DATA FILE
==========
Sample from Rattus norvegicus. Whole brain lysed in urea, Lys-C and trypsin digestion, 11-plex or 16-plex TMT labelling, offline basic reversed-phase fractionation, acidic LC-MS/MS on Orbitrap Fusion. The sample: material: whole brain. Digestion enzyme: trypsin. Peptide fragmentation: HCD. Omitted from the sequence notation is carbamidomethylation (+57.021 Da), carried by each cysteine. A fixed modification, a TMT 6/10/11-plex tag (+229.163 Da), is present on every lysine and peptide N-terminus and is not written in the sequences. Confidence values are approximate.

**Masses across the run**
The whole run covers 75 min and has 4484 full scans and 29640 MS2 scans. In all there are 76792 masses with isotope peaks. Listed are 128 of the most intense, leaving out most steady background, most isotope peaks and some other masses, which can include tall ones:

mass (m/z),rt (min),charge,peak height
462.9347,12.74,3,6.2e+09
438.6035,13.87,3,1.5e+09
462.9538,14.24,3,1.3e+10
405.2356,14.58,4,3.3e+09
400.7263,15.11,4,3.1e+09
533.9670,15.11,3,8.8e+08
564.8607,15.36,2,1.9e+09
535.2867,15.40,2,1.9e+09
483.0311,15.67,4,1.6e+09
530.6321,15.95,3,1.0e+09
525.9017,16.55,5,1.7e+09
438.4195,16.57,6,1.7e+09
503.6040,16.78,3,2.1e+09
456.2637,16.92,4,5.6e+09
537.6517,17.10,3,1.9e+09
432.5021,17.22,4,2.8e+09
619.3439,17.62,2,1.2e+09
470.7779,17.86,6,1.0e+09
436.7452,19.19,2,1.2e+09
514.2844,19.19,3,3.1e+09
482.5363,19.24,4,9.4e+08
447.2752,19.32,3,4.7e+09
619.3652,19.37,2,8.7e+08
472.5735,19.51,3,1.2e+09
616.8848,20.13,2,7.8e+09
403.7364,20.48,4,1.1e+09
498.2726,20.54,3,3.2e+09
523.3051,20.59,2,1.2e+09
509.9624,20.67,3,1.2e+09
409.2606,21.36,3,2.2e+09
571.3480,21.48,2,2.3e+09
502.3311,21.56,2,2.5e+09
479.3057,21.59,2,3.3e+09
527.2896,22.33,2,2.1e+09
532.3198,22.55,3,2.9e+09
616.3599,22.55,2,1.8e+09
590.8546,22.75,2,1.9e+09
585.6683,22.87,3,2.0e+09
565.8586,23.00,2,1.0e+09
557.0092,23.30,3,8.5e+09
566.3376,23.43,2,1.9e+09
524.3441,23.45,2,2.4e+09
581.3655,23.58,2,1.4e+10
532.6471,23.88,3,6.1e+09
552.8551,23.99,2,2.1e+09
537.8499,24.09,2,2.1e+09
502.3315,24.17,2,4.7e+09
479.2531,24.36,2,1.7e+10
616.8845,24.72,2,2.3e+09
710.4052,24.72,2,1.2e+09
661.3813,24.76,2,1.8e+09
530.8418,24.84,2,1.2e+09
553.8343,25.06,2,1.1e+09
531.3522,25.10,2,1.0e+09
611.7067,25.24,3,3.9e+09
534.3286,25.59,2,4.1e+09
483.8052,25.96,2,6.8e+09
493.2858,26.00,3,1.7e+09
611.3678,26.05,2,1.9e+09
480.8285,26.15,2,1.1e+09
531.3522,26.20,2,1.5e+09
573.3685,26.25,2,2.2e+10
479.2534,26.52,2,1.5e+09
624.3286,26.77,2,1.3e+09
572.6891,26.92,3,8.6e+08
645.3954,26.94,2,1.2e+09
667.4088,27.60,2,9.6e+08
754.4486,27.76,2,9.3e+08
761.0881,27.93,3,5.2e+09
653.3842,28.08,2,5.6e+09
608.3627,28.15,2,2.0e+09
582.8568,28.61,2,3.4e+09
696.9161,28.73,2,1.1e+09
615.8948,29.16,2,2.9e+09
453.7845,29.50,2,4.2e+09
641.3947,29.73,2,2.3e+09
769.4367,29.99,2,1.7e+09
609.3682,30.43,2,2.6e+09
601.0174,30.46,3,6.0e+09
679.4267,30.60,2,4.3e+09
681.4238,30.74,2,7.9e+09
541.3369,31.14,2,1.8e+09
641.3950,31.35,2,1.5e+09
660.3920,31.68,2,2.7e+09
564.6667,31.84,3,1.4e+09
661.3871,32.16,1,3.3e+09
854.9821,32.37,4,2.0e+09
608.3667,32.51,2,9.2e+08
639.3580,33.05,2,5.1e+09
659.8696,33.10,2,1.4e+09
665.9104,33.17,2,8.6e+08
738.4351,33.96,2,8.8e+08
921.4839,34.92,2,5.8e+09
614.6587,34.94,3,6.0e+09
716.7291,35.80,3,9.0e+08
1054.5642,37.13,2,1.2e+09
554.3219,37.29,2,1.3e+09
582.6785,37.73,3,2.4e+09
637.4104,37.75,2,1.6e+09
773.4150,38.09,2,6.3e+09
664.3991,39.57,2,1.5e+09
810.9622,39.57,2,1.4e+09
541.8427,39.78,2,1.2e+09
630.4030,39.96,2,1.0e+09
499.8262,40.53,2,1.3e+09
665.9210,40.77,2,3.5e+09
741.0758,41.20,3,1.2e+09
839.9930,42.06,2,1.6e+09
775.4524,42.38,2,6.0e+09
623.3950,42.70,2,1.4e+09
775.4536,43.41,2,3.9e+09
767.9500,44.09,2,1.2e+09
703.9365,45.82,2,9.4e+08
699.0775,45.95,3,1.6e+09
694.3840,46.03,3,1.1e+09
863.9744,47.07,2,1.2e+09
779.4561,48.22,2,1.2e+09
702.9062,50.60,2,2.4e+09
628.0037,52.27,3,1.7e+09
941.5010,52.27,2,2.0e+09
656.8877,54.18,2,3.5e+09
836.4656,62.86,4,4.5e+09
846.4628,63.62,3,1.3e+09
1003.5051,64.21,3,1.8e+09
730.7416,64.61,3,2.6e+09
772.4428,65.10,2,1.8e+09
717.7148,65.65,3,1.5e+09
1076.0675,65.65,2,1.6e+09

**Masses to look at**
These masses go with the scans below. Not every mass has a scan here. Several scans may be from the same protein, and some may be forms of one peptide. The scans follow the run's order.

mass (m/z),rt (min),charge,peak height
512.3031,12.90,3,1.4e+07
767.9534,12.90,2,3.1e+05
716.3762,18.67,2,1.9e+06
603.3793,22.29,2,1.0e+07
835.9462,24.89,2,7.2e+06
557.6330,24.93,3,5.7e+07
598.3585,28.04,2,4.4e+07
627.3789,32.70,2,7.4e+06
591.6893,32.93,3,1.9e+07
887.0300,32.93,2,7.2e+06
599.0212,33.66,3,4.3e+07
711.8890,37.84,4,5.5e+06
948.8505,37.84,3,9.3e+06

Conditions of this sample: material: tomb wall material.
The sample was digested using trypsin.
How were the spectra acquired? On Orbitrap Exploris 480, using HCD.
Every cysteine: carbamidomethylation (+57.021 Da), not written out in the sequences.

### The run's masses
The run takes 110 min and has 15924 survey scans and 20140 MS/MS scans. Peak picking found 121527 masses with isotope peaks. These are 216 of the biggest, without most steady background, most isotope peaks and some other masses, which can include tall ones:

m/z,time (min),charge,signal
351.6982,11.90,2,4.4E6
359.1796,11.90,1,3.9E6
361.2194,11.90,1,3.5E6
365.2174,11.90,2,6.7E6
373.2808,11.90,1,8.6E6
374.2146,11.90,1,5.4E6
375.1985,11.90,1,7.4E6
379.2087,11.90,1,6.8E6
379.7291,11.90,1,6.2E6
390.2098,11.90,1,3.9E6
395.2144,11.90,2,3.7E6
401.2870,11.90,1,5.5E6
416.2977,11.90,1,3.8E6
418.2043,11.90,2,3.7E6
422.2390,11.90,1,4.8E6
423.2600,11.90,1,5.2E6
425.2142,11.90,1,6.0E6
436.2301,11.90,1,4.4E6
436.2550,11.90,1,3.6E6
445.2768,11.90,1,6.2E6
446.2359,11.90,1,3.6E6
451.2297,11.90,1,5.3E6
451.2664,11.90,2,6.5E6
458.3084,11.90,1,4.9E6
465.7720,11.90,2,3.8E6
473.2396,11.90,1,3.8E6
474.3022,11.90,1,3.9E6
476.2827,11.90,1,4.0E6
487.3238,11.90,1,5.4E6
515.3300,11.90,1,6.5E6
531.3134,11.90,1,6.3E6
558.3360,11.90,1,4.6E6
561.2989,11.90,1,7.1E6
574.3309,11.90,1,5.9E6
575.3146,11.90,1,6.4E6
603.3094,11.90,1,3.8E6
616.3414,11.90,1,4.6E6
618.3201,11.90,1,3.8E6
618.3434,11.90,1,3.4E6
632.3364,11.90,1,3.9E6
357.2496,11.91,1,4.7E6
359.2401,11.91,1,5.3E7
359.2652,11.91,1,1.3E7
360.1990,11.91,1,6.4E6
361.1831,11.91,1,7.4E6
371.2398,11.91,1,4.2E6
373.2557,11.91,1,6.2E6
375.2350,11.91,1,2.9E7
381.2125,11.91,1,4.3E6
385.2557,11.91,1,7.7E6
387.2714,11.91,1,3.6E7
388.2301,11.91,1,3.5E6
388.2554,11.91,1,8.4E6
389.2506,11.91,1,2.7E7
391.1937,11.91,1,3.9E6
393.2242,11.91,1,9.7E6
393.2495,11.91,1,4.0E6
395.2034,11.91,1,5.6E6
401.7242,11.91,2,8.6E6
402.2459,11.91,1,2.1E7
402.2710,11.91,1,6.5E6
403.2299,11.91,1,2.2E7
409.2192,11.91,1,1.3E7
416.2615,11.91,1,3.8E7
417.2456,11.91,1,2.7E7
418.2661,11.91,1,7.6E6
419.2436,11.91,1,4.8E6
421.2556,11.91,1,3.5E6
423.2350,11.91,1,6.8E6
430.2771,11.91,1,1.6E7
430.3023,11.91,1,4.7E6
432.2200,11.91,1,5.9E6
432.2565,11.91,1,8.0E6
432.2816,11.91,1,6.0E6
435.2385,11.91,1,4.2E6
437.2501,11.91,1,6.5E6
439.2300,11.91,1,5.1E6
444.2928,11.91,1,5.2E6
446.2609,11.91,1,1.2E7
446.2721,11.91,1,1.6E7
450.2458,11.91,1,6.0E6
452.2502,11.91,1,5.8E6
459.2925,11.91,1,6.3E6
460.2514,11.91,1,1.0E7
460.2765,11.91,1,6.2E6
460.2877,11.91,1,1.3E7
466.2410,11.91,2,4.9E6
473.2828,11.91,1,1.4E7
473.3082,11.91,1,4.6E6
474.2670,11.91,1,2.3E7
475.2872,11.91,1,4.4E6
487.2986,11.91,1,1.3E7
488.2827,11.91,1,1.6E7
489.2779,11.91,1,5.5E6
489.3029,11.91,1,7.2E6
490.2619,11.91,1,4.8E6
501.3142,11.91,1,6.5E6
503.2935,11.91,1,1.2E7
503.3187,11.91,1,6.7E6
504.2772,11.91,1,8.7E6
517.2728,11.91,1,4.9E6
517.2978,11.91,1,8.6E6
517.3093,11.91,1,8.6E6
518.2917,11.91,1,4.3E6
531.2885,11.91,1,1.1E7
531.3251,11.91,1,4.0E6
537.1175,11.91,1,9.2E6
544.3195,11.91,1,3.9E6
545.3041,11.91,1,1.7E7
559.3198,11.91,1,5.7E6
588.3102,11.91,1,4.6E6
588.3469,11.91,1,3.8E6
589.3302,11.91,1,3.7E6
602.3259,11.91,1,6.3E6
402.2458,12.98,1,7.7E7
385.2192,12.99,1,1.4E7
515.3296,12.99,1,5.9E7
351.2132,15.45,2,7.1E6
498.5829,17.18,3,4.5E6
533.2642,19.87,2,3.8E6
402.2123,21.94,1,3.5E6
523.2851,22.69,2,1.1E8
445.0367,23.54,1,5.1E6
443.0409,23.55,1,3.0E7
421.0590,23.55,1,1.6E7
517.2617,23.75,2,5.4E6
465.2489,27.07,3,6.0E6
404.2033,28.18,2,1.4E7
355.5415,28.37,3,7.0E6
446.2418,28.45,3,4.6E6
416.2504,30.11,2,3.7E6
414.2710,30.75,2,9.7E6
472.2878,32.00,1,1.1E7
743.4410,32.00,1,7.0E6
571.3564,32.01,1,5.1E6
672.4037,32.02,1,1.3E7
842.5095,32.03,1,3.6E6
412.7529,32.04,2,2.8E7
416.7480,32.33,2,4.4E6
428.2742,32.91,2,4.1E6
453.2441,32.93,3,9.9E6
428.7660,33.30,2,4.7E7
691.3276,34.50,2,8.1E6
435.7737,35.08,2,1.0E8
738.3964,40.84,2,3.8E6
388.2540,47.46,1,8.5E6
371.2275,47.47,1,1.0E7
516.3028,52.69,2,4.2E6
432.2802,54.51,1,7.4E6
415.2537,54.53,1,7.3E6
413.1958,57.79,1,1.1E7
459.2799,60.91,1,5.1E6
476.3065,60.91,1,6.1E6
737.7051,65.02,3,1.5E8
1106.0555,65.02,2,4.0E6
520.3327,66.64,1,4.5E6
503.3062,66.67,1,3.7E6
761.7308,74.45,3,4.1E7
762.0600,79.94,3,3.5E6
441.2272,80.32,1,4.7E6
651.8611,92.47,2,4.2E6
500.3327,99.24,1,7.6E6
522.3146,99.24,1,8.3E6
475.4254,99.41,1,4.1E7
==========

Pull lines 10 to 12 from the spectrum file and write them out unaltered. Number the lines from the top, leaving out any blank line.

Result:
533.9670,15.11,3,8.8e+08
564.8607,15.36,2,1.9e+09
535.2867,15.40,2,1.9e+09